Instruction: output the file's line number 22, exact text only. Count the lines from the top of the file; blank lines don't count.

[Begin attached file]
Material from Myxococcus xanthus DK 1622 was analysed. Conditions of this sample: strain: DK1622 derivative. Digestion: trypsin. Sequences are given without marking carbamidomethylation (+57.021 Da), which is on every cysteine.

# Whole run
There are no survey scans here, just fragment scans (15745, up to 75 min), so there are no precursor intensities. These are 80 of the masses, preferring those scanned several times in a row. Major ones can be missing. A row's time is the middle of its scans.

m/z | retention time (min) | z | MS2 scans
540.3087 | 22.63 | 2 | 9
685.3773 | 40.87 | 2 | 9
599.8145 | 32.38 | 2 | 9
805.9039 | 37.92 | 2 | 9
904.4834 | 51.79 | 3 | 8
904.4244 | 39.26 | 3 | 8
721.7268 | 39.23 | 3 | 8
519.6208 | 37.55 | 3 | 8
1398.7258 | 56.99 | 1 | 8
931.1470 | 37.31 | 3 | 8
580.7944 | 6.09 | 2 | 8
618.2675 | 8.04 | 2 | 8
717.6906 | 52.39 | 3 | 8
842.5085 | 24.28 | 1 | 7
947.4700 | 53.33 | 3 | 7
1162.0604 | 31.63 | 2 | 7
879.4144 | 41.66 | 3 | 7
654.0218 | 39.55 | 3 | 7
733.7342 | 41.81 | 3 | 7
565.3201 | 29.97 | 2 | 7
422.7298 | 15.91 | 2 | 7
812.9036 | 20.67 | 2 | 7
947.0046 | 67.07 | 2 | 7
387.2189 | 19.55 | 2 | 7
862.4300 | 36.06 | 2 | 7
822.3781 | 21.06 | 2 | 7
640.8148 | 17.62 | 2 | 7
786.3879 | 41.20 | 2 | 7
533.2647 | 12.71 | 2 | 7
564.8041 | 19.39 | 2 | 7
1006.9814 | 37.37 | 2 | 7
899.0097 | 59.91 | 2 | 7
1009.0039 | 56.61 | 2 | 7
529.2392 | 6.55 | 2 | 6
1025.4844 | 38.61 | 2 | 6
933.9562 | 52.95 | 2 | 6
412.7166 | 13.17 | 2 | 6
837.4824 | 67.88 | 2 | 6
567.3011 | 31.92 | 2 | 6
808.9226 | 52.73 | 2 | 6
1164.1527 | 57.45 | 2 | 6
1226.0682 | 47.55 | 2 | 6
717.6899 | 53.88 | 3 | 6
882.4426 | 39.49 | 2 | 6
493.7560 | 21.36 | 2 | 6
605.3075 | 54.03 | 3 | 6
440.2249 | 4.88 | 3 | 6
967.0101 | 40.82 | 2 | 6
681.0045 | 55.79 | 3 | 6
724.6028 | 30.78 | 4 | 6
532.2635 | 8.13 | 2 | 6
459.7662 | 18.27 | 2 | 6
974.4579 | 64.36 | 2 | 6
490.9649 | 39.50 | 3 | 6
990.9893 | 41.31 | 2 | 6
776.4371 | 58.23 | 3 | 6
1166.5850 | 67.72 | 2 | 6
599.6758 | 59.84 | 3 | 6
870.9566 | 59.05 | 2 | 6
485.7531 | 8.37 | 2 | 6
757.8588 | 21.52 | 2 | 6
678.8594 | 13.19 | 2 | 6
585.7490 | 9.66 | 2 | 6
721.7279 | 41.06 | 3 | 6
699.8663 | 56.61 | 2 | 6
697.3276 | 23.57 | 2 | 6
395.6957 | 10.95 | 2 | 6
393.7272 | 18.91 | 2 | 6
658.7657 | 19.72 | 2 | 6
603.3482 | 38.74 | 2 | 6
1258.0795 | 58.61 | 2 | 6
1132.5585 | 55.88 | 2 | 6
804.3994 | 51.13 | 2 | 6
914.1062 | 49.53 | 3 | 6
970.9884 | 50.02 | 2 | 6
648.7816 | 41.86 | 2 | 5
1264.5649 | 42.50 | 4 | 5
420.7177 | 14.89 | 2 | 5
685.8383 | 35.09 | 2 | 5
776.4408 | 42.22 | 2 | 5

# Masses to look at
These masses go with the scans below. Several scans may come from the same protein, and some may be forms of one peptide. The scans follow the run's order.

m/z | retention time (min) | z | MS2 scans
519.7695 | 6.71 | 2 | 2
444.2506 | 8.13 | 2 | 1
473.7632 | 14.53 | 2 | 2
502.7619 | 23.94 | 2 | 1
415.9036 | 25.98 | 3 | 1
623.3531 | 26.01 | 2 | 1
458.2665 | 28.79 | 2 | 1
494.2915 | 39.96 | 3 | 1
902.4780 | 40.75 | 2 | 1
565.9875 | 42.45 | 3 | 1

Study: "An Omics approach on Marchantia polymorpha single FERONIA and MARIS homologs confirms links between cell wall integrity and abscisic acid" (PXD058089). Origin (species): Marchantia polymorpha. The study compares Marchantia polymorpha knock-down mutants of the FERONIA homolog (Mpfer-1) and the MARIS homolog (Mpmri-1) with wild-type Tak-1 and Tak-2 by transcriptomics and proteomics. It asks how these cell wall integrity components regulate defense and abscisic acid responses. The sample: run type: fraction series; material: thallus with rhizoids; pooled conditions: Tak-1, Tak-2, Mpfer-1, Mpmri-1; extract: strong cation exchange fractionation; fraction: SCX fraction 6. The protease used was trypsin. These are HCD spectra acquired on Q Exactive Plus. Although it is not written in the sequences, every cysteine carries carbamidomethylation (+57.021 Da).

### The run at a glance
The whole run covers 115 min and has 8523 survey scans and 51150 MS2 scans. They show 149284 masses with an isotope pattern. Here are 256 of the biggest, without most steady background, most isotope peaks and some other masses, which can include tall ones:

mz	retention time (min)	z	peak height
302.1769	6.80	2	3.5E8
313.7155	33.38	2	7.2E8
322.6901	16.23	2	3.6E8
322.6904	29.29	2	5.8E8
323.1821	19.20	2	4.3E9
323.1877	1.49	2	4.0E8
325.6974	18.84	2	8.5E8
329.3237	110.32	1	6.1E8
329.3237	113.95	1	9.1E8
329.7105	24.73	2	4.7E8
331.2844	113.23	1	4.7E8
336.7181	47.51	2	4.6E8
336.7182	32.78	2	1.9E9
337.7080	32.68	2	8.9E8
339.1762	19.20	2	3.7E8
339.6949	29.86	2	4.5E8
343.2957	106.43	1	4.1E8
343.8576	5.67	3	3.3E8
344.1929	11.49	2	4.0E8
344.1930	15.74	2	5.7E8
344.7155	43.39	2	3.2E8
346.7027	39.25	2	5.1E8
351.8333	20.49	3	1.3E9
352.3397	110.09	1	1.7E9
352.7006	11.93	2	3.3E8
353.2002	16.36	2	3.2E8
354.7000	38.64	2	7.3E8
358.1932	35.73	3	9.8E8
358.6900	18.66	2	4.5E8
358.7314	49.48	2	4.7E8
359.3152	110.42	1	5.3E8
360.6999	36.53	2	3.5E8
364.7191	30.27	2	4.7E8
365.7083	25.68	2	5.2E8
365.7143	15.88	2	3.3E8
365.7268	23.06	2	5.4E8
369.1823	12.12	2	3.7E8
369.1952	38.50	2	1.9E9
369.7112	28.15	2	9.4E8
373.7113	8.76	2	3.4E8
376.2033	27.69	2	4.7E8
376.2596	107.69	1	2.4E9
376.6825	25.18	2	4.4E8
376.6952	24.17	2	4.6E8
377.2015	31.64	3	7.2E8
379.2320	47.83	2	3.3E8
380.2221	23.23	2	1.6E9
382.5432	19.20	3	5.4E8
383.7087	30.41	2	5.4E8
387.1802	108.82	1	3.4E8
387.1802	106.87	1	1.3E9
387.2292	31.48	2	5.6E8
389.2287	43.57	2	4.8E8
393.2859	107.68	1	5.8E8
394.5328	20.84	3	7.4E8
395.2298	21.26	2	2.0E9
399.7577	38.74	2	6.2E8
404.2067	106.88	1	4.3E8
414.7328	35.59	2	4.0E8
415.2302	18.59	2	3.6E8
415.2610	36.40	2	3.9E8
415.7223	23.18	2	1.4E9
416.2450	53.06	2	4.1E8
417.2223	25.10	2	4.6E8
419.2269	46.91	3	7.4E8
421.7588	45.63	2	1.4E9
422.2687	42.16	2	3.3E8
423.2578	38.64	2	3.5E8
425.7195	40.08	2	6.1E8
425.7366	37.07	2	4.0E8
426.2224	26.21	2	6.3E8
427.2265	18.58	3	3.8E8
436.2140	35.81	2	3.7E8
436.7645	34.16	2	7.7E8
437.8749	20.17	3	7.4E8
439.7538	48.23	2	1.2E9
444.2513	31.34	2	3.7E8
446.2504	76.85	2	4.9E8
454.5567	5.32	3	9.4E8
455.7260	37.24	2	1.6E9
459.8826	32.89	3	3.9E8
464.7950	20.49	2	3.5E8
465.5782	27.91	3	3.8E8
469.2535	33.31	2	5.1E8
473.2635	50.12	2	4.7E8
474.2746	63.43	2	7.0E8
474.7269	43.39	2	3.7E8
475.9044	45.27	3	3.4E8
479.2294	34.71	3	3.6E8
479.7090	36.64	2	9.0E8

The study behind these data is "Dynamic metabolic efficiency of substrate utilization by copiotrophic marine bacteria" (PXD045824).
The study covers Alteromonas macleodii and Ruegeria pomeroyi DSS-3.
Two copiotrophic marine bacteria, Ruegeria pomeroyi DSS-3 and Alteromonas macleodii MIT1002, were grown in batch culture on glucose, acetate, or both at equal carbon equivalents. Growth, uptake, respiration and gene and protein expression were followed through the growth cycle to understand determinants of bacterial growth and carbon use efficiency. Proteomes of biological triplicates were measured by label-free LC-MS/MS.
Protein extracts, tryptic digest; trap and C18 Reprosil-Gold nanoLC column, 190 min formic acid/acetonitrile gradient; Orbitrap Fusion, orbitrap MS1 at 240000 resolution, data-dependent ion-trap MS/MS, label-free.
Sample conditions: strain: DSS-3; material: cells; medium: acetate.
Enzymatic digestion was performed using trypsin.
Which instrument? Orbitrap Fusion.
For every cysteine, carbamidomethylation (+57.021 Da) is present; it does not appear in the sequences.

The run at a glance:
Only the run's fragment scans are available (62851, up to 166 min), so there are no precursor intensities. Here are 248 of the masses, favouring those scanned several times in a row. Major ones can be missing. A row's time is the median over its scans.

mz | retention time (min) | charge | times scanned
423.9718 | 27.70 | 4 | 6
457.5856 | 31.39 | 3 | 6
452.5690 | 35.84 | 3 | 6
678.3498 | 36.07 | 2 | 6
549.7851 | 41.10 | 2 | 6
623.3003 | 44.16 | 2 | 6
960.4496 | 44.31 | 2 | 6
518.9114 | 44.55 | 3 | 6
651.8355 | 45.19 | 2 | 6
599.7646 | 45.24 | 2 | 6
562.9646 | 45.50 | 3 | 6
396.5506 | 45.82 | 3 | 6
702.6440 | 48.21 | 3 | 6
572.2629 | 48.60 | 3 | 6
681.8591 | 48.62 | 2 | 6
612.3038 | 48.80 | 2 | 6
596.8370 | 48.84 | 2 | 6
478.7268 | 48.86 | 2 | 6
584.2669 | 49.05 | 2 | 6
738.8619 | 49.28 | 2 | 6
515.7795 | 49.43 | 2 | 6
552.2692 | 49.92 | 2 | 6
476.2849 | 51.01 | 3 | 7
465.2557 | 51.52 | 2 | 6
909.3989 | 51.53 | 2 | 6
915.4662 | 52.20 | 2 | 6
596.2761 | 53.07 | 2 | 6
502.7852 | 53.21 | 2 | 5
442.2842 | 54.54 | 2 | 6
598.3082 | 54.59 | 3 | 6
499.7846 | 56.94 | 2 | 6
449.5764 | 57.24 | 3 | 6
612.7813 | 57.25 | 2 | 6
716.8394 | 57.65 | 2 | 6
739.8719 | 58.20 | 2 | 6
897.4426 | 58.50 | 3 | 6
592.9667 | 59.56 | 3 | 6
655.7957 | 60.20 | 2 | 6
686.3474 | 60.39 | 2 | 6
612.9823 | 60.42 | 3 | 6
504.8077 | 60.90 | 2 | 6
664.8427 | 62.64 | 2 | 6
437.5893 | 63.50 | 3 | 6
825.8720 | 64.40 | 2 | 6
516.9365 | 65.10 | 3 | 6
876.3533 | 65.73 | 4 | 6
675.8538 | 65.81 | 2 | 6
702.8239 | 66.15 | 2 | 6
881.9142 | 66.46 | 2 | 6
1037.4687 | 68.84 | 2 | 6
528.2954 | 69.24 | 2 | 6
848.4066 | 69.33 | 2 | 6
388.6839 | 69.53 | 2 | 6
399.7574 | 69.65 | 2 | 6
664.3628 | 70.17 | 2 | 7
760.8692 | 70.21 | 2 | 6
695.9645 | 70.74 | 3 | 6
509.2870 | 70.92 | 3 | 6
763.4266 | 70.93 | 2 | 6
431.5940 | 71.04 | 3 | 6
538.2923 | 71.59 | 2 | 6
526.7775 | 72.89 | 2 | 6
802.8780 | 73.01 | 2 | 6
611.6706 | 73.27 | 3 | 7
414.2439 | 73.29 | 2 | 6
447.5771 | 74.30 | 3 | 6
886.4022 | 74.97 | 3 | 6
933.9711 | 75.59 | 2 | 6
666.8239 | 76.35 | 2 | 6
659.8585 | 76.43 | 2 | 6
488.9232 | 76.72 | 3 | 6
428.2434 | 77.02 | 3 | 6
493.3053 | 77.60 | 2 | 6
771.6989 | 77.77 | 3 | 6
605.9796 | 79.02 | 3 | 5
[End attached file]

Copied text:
654.0218 | 39.55 | 3 | 7